Yahoo on Wednesday inked a deal with Akamai Technologies to send consumers specific online advertisements based on where they live or work.
The portal giant plans to incorporate Akamai's geographic targeting technology, called EdgeScape, to pinpoint a person's location by city, state and country. This type of mapping allows Yahoo to serve ads or other information that may be more targeted to the visitor.
The deal expands a two-year relationship between Akamai and Yahoo, which
relies on the delivery service's technology to enhance Web site
performance. Financial terms of the deal were not disclosed.
The move comes as Yahoo struggles against using the same technology to help
ensure visitors cannot gain access to content that is banned in their
country. Last year, a French court ruled that Yahoo must completely
block French citizens' access to online auctions of Nazi items on its
U.S.-based site or face fines of $14,000 per day.
Geographic tracking techniques figure strongly in the case because they can
help determine a visitor's origin--the first step in being able to block
viewers from certain material. But Akamai's technology does not find banned
material or stop people from viewing it, meaning a second feature would be
necessary to comply with the French court's decision. That court ruled that
Yahoo must "render impossible access" of banned material to French citizens.
At the time of the ruling, Yahoo also dismissed such technology as unable
to provide enough accuracy to determine individuals' whereabouts.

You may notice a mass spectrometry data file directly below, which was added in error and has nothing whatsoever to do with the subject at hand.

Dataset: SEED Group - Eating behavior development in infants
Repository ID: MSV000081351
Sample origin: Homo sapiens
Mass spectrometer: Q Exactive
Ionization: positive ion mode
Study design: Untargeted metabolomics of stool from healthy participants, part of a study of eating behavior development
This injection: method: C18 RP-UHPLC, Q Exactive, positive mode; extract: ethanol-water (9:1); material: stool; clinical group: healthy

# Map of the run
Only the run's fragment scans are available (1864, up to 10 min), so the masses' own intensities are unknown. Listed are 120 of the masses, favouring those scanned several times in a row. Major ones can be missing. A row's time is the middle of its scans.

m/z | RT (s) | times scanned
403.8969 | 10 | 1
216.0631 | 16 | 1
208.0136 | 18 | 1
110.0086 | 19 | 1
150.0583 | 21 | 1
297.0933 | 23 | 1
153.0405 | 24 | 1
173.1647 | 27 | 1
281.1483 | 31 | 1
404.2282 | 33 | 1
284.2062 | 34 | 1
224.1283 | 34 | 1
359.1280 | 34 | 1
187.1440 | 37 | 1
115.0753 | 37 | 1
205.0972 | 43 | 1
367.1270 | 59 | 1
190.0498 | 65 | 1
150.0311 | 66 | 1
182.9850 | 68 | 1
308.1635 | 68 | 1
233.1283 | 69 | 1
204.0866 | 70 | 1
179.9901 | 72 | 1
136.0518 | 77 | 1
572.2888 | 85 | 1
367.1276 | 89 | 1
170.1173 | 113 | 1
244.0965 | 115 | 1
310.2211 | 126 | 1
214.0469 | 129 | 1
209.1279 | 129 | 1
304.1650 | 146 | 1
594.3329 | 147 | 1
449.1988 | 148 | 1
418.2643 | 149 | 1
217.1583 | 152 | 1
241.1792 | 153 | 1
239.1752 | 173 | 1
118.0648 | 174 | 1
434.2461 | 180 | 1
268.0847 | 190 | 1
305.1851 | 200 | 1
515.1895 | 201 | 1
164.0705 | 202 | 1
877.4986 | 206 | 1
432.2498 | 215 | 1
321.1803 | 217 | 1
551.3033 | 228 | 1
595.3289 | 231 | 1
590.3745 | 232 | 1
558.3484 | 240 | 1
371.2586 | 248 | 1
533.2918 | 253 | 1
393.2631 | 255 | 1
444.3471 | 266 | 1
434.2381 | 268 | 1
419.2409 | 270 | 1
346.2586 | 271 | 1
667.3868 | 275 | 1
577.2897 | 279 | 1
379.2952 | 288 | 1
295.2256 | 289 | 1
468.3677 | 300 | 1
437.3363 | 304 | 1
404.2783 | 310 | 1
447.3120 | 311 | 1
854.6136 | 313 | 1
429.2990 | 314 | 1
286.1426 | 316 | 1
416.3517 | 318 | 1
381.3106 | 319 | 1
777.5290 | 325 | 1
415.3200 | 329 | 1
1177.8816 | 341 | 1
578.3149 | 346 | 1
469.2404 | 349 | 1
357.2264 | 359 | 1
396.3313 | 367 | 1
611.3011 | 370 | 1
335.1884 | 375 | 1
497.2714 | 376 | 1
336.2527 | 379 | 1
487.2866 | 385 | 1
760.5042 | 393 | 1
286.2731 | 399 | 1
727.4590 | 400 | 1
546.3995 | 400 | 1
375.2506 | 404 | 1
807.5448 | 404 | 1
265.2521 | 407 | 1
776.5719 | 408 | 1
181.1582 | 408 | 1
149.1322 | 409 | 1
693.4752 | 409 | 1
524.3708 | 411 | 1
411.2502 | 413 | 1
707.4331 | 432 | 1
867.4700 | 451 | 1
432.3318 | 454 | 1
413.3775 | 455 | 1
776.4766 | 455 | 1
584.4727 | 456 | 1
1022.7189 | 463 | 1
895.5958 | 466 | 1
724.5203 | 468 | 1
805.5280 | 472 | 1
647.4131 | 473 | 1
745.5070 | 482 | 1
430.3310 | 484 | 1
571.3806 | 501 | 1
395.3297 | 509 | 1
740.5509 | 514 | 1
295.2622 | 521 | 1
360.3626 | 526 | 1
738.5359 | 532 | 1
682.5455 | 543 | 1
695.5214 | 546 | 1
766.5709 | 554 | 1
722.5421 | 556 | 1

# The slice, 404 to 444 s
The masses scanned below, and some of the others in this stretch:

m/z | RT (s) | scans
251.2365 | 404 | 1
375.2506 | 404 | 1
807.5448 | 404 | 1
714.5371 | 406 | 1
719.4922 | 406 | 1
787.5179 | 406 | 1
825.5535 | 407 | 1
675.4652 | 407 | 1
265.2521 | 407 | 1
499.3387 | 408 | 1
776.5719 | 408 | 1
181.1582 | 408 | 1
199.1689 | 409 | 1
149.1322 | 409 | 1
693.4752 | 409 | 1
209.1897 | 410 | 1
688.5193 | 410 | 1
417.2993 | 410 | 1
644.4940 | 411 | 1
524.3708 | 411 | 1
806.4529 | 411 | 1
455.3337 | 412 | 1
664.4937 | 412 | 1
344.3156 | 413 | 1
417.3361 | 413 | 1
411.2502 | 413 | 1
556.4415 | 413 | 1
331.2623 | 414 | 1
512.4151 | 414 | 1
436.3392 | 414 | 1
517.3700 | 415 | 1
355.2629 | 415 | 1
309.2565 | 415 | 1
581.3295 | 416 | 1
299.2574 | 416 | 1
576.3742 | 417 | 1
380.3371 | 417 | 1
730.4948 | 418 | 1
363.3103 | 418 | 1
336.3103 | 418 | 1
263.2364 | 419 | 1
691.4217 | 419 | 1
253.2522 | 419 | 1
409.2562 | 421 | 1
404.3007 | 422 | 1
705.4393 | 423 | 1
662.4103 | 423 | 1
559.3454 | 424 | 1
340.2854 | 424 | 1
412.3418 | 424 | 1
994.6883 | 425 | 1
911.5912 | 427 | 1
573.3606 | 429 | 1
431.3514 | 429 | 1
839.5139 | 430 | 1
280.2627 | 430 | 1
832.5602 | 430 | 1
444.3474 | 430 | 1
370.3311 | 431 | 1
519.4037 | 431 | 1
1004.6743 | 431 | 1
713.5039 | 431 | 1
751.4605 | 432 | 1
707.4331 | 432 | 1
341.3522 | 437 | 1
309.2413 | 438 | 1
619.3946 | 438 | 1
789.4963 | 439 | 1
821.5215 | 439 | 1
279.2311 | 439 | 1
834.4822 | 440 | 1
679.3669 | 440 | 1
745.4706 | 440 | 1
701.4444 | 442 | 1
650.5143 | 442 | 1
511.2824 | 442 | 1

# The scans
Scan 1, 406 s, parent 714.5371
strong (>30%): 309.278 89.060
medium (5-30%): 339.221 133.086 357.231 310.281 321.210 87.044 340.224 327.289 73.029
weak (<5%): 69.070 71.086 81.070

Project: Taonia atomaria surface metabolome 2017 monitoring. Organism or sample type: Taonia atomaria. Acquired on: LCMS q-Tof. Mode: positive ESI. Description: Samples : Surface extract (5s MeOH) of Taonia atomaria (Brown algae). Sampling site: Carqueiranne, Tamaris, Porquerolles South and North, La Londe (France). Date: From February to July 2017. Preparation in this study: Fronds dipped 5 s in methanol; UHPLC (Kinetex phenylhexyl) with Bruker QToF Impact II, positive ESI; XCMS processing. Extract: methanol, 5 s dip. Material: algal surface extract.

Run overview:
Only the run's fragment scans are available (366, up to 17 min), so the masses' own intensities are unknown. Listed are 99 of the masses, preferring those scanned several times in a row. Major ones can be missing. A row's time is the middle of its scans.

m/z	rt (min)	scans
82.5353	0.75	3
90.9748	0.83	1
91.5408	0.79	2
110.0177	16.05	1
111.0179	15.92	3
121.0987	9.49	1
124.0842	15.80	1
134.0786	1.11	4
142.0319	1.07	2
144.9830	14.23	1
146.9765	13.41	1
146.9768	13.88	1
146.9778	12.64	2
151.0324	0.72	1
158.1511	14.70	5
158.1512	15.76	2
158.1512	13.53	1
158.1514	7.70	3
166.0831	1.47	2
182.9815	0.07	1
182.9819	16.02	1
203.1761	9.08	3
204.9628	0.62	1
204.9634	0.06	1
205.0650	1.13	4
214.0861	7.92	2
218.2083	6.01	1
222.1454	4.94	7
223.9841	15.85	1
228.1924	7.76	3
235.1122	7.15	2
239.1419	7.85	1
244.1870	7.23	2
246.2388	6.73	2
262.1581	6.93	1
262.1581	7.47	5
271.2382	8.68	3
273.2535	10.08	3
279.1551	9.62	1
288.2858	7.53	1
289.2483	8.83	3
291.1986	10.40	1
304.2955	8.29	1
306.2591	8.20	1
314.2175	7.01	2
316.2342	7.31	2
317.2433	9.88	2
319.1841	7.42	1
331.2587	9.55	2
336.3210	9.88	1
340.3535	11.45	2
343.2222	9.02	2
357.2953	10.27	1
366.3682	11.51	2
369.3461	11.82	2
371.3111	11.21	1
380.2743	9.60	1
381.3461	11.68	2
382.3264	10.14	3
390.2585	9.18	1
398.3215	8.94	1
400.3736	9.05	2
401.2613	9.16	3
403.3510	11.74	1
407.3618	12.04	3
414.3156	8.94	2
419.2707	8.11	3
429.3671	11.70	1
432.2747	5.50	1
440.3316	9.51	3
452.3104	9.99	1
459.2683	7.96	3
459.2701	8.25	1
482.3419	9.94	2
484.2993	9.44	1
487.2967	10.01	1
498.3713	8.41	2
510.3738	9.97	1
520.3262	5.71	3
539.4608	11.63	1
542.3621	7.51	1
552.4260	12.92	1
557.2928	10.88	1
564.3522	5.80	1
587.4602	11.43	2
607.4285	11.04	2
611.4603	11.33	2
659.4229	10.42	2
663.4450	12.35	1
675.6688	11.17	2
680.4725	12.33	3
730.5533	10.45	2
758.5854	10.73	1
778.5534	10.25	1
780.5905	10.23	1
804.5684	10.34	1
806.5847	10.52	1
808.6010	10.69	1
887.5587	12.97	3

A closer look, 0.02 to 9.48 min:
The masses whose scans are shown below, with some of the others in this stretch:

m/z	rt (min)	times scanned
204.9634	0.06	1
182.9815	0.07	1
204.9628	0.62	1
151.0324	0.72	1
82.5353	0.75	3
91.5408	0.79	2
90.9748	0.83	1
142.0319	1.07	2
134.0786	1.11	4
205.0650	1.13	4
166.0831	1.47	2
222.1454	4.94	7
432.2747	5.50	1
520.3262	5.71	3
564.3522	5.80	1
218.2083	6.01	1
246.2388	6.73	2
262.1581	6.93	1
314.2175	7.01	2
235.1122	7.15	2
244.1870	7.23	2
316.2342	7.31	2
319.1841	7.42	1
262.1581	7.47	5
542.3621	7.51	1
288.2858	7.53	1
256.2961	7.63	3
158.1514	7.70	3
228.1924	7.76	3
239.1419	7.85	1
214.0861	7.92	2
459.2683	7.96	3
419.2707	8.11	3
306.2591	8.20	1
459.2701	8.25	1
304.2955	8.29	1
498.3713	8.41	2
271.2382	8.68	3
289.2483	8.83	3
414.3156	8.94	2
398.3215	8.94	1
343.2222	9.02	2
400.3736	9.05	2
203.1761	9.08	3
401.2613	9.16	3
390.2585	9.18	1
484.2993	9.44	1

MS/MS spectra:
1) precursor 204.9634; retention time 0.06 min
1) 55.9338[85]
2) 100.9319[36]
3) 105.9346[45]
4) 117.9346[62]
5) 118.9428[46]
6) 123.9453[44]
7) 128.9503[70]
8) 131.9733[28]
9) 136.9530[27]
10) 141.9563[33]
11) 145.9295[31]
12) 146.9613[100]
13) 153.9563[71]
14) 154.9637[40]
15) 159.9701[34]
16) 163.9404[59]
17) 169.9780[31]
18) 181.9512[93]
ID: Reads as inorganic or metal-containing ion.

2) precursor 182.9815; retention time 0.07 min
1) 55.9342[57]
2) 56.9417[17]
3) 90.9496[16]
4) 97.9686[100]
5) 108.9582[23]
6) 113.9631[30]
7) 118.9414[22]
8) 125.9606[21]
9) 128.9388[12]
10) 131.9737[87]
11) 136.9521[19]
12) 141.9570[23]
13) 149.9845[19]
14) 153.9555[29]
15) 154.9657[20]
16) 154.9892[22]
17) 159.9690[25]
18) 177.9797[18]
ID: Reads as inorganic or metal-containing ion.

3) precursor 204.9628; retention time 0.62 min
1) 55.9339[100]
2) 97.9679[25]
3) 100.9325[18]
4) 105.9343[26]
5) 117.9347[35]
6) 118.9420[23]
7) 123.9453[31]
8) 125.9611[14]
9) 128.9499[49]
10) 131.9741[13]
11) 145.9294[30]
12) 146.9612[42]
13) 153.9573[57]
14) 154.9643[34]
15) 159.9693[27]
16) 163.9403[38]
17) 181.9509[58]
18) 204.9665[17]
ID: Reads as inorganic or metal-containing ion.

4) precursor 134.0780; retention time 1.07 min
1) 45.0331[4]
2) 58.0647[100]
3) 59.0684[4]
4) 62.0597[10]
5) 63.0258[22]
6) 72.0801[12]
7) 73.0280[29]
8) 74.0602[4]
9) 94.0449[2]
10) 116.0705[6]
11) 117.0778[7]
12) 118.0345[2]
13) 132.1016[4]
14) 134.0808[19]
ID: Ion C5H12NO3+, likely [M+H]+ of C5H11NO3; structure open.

"We argued that...it's not a 100 percent accurate solution for the French
court order because we would have to identify (French citizens) with 100
percent accuracy, and that's not possible," said Mary Wirth, senior
corporate counsel for Yahoo. Experts in the case determined that the
technology could determine a viewer's location with 70 percent accuracy.
"The technology is perfectly appropriate for ad targeting
purposes," Wirth said.
Akamai said that its geographic mapping technology is, on average, 98 percent
accurate. The holes often lie in the difficulty of tracing customers
of Internet service providers that use proprietary servers, such as America
Online, which issues an address originating in Virginia, the AOL Time
Warner unit's headquarters, rather than the customer's location.
EdgeScape uses IP addresses, numeric codes which
route signals across the Internet, to determine a computer's physical
location. Through the deal, Yahoo can report to advertisers on the
effectiveness of ad campaigns and on demographic patterns that can help
improve marketing efforts.
The EdgeScape service will help Yahoo sell advertising on a local level, as
well as let national advertisers tailor messages to certain demographics.
For example, McDonalds could advertise discounts at a chain of local
restaurants to visitors within that area.
Such targeted advertising is designed to increase response from consumers
and give marketers more value for their investment. Doing so is crucial to
Yahoo and other Internet media companies, which are struggling to bolster
ad sales at a time when marketers are reining in spending.
Meanwhile, in response to the French court order and to public outcry,
Yahoo removed Nazi items from its entire system. But it also asked a
federal court in San Jose, Calif., to declare French laws unenforceable in
the United States. A ruling for Yahoo may set a precedent that would
prevent other countries from imposing restrictions on U.S.-based
The company won a preliminary
victory in the case earlier this month when a federal judge denied a
request by French human rights groups to toss out the suit.